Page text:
As I mentioned in my first post, we just bought a new house. That was quite an ordeal. Especially since we closed on my due date (that’s right, 40 weeks pregnant, not in labor, signing on a house). But that also meant we were racing against the clock to find a good house. My most important criteria was that it had ‘good bones’. We were seeking a house with a good foundation and solid structure. My dad is a general contractor so I naturally thought his wisdom had made some impact on me and I should easily be able to tell quality work from shoddy work. Turns out, I’m not that good.
To save ourselves the trouble and heartache of finding a house well above our price range that we loved, we decided to just save money for a while and not look at homes at all. Not on Zillow or Realtor.com or any other website. And of course, we would get pre-approved to ensure we had a valid offer to make when we did start looking. These were all recommended by various websites (Bankrate.com, Wells Fargo, and WikiHow) and a book we looked at (Nolo’s Essential Guide to Buying your First Home – checked out from the library). All good info, however, it may have been wise for us to go look at homes and see the difference between shoddy versus quality construction. For us, making numerous observations and researching may have been better.
For example, how many people are familiar with the difference between city water and well water? Septic tanks? Graywater tanks? Leach lines? Do you feel lost? Here are a few points to consider when looking at house on well water.
- Before you buy
- When buying a house, it is wise to get the water tested FOR EVERYTHING. Who knows what’s living in there and you want to get it treated (if anything nasty is in there) before you buy that well (an additional $200-$300 added to your inspection)
- Septic Tanks
- I know tanks fill up, but then what? You have to have them pumped. So even though you don’t have a water bill because you have a well (kinda nice :)), you do have to put your water bill amount away each month to save up for a $400 septic-pump every 3-5 years.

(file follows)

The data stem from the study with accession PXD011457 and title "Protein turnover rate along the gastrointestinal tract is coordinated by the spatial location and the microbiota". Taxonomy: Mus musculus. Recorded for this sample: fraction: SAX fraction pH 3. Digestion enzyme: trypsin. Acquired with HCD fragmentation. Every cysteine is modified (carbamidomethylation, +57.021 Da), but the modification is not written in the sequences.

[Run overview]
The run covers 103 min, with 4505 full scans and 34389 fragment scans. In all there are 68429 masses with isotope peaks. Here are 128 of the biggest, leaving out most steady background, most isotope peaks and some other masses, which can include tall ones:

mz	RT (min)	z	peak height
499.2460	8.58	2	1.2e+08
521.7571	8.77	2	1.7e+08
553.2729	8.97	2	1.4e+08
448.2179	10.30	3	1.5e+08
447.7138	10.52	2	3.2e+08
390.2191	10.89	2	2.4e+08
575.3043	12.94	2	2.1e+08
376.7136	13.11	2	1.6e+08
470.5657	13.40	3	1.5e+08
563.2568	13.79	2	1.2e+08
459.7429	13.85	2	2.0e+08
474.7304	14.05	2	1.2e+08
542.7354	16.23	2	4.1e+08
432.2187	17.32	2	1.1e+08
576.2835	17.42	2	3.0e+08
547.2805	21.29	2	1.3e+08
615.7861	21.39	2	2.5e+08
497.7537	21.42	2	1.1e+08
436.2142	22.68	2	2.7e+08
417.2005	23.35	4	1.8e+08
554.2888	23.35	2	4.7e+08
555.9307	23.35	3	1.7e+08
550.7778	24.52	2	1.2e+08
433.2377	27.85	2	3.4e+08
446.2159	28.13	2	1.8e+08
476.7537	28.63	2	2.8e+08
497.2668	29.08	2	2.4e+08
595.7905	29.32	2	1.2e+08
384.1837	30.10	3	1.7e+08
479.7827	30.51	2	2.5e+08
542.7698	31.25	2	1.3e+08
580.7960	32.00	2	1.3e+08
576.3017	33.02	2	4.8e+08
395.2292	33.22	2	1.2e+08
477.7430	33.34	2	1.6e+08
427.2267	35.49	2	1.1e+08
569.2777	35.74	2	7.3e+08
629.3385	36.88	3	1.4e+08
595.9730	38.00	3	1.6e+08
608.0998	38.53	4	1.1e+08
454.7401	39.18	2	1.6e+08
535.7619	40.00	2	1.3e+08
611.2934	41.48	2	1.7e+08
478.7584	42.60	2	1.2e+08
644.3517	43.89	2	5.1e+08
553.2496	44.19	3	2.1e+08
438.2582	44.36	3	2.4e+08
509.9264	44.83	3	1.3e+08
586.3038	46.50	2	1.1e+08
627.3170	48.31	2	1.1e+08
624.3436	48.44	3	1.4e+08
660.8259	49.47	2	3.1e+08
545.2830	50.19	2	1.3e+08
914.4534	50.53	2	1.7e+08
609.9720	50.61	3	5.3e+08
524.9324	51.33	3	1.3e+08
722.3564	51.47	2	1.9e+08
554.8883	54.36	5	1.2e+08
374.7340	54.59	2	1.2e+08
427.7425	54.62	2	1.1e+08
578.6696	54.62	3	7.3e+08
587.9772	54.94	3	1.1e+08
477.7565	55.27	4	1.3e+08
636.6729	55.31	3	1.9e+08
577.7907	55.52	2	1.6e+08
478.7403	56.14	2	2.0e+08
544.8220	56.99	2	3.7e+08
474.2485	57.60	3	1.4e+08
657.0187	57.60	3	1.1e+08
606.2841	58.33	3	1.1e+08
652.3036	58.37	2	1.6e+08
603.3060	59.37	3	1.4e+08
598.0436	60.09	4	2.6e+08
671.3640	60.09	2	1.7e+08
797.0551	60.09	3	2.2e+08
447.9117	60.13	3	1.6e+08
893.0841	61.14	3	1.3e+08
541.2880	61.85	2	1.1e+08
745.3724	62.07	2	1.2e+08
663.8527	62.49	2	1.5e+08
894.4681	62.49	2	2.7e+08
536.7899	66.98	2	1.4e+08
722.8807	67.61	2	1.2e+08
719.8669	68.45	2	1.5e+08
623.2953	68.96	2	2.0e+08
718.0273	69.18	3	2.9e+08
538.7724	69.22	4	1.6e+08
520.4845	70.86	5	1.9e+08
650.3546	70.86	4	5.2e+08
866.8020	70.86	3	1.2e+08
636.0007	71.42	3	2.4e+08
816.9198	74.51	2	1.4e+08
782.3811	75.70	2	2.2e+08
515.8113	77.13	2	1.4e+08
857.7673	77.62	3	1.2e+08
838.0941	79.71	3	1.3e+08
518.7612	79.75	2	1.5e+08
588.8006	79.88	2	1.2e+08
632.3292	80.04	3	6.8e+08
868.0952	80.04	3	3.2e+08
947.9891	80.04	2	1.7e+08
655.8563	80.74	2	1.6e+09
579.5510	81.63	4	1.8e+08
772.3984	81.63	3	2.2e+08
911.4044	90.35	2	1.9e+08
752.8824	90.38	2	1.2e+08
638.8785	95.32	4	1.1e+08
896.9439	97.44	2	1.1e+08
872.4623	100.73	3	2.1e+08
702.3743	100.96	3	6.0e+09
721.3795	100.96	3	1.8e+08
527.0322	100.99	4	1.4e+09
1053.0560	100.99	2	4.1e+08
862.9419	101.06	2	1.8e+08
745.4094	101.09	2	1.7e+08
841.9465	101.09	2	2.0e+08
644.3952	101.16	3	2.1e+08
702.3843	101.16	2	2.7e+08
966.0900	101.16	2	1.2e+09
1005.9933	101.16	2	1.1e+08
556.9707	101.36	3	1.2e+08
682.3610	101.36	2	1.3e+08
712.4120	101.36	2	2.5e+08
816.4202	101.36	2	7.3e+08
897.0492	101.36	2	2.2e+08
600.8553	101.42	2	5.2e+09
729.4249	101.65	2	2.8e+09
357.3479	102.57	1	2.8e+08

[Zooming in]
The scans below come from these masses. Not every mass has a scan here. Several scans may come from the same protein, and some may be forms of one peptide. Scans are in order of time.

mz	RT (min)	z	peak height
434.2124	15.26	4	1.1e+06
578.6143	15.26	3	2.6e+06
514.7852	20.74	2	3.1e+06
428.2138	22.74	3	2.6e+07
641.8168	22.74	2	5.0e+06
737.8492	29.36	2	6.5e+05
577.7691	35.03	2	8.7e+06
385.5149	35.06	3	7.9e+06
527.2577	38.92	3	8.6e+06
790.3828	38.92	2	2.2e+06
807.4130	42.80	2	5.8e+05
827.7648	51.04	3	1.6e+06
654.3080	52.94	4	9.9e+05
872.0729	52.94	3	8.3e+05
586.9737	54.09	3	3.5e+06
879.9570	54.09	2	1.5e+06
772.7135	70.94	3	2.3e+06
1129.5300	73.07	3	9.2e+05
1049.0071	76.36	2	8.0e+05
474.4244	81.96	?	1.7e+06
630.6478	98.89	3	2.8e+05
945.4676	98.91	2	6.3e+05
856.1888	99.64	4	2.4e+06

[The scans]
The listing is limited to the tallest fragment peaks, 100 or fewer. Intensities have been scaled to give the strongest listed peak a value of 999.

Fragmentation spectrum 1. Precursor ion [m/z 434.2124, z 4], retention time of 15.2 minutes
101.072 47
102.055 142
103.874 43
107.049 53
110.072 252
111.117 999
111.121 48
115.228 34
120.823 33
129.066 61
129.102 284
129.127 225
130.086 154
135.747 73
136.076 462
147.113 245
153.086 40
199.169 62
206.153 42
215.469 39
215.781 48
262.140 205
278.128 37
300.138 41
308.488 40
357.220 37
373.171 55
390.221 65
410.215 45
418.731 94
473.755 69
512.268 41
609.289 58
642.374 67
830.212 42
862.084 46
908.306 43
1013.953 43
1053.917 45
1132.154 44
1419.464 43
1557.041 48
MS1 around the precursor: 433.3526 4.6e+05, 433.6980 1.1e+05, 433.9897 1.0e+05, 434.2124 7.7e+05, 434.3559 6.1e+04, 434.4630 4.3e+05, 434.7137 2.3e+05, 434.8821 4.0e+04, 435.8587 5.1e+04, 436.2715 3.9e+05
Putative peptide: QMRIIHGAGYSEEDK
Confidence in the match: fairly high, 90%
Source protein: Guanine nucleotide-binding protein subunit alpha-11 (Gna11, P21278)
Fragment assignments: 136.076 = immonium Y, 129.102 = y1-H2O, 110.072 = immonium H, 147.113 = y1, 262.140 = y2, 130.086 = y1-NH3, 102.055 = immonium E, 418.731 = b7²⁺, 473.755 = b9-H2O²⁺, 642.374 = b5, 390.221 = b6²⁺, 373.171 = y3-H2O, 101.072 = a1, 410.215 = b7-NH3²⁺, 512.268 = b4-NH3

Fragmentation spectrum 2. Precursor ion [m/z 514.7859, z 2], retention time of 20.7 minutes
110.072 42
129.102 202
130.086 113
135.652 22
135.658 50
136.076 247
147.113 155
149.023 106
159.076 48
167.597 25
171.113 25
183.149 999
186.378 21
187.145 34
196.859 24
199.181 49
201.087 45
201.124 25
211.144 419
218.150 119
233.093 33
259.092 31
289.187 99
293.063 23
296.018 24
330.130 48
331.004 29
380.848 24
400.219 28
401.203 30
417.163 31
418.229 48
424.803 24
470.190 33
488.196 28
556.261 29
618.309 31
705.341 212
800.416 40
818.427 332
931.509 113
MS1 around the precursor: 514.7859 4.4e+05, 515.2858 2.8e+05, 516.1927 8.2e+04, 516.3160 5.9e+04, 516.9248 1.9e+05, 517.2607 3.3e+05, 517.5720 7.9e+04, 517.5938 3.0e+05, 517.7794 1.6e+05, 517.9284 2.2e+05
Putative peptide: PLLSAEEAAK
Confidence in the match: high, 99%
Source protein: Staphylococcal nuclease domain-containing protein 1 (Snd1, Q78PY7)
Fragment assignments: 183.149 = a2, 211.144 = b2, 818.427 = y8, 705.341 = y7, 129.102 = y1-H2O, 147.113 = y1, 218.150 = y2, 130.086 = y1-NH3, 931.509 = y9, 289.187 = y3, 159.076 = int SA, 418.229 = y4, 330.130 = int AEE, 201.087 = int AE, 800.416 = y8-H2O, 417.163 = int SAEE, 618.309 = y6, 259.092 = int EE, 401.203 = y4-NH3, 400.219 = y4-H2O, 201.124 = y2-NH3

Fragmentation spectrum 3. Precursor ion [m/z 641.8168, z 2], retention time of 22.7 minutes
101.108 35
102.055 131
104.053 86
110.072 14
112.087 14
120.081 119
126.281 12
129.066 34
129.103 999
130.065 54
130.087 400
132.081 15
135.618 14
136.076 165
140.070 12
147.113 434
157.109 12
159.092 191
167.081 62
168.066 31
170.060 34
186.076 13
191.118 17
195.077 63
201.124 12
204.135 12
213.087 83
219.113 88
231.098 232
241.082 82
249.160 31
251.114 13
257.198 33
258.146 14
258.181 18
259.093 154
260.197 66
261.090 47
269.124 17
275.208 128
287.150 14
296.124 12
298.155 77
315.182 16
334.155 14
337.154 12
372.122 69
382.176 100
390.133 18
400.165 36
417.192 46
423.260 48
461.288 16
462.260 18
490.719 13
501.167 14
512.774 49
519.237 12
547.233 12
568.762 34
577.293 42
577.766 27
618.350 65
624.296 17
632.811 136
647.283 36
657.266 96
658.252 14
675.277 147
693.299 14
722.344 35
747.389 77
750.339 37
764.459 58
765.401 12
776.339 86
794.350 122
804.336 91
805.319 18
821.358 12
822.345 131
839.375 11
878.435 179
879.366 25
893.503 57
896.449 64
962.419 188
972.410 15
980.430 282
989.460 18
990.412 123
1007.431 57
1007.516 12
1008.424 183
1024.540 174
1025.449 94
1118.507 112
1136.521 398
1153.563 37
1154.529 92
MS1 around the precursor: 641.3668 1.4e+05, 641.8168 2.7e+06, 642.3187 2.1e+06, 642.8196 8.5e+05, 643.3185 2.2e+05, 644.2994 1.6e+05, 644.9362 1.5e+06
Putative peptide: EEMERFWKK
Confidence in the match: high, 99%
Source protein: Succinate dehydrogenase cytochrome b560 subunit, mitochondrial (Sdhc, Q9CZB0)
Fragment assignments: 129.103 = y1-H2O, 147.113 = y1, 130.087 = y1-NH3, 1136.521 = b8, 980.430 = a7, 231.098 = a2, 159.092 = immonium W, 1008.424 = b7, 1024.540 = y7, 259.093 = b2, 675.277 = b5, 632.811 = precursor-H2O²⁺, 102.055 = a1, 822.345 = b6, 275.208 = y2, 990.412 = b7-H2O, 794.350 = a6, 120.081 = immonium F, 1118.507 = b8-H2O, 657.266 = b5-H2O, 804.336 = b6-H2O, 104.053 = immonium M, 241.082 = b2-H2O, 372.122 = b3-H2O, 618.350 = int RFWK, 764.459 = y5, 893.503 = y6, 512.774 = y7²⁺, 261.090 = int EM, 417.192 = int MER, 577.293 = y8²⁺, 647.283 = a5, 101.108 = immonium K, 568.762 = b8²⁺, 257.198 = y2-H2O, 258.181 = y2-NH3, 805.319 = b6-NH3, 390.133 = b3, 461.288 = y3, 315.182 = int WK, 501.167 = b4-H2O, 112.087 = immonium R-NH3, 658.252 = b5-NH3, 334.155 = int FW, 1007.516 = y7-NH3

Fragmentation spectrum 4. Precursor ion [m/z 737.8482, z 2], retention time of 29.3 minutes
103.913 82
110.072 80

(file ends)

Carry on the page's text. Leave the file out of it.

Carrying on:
- Oh and where is that tank? You need to know. Why? Because you want to make sure that while you are doing yard work you don’t plant a tree over it. Wait. Isn’t that a great way to mark it? NO!!! Tree roots are notorious for invading septic tanks and sewer lines (especially clay), so you want to know where your tank is and get rid of trees around it to prevent root invasion.
- Graywater Tanks
- That should be the tank that holds the runoff of all your water from the dishwasher and washing machine. Can’t that all go in the septic tank? Well, yes it can. However, there are natural bacteria and yeasts that break down solids (I know, kinda gross). These can be killed or decreased by the soaps and bleaches we use to clean clothes. You typically want the lines separate to prevent the tank from filling quickly and allow for breakdown of solids.
- Usually these tanks are large pits with stones
- Leach lines
- These are typically french drain pipes that stem from your septic tank into the yard and they carry excess water from your tank. Ok great. You also must know where they are so you don’t cover those up with, oh let’s say, a half circle drive or an addition. Yeah. It’s a good thing I asked before we started that project.
Does everyone automatically know about this stuff or am I the only person who didn’t? Has anyone learned lessons the hard way with septic tanks?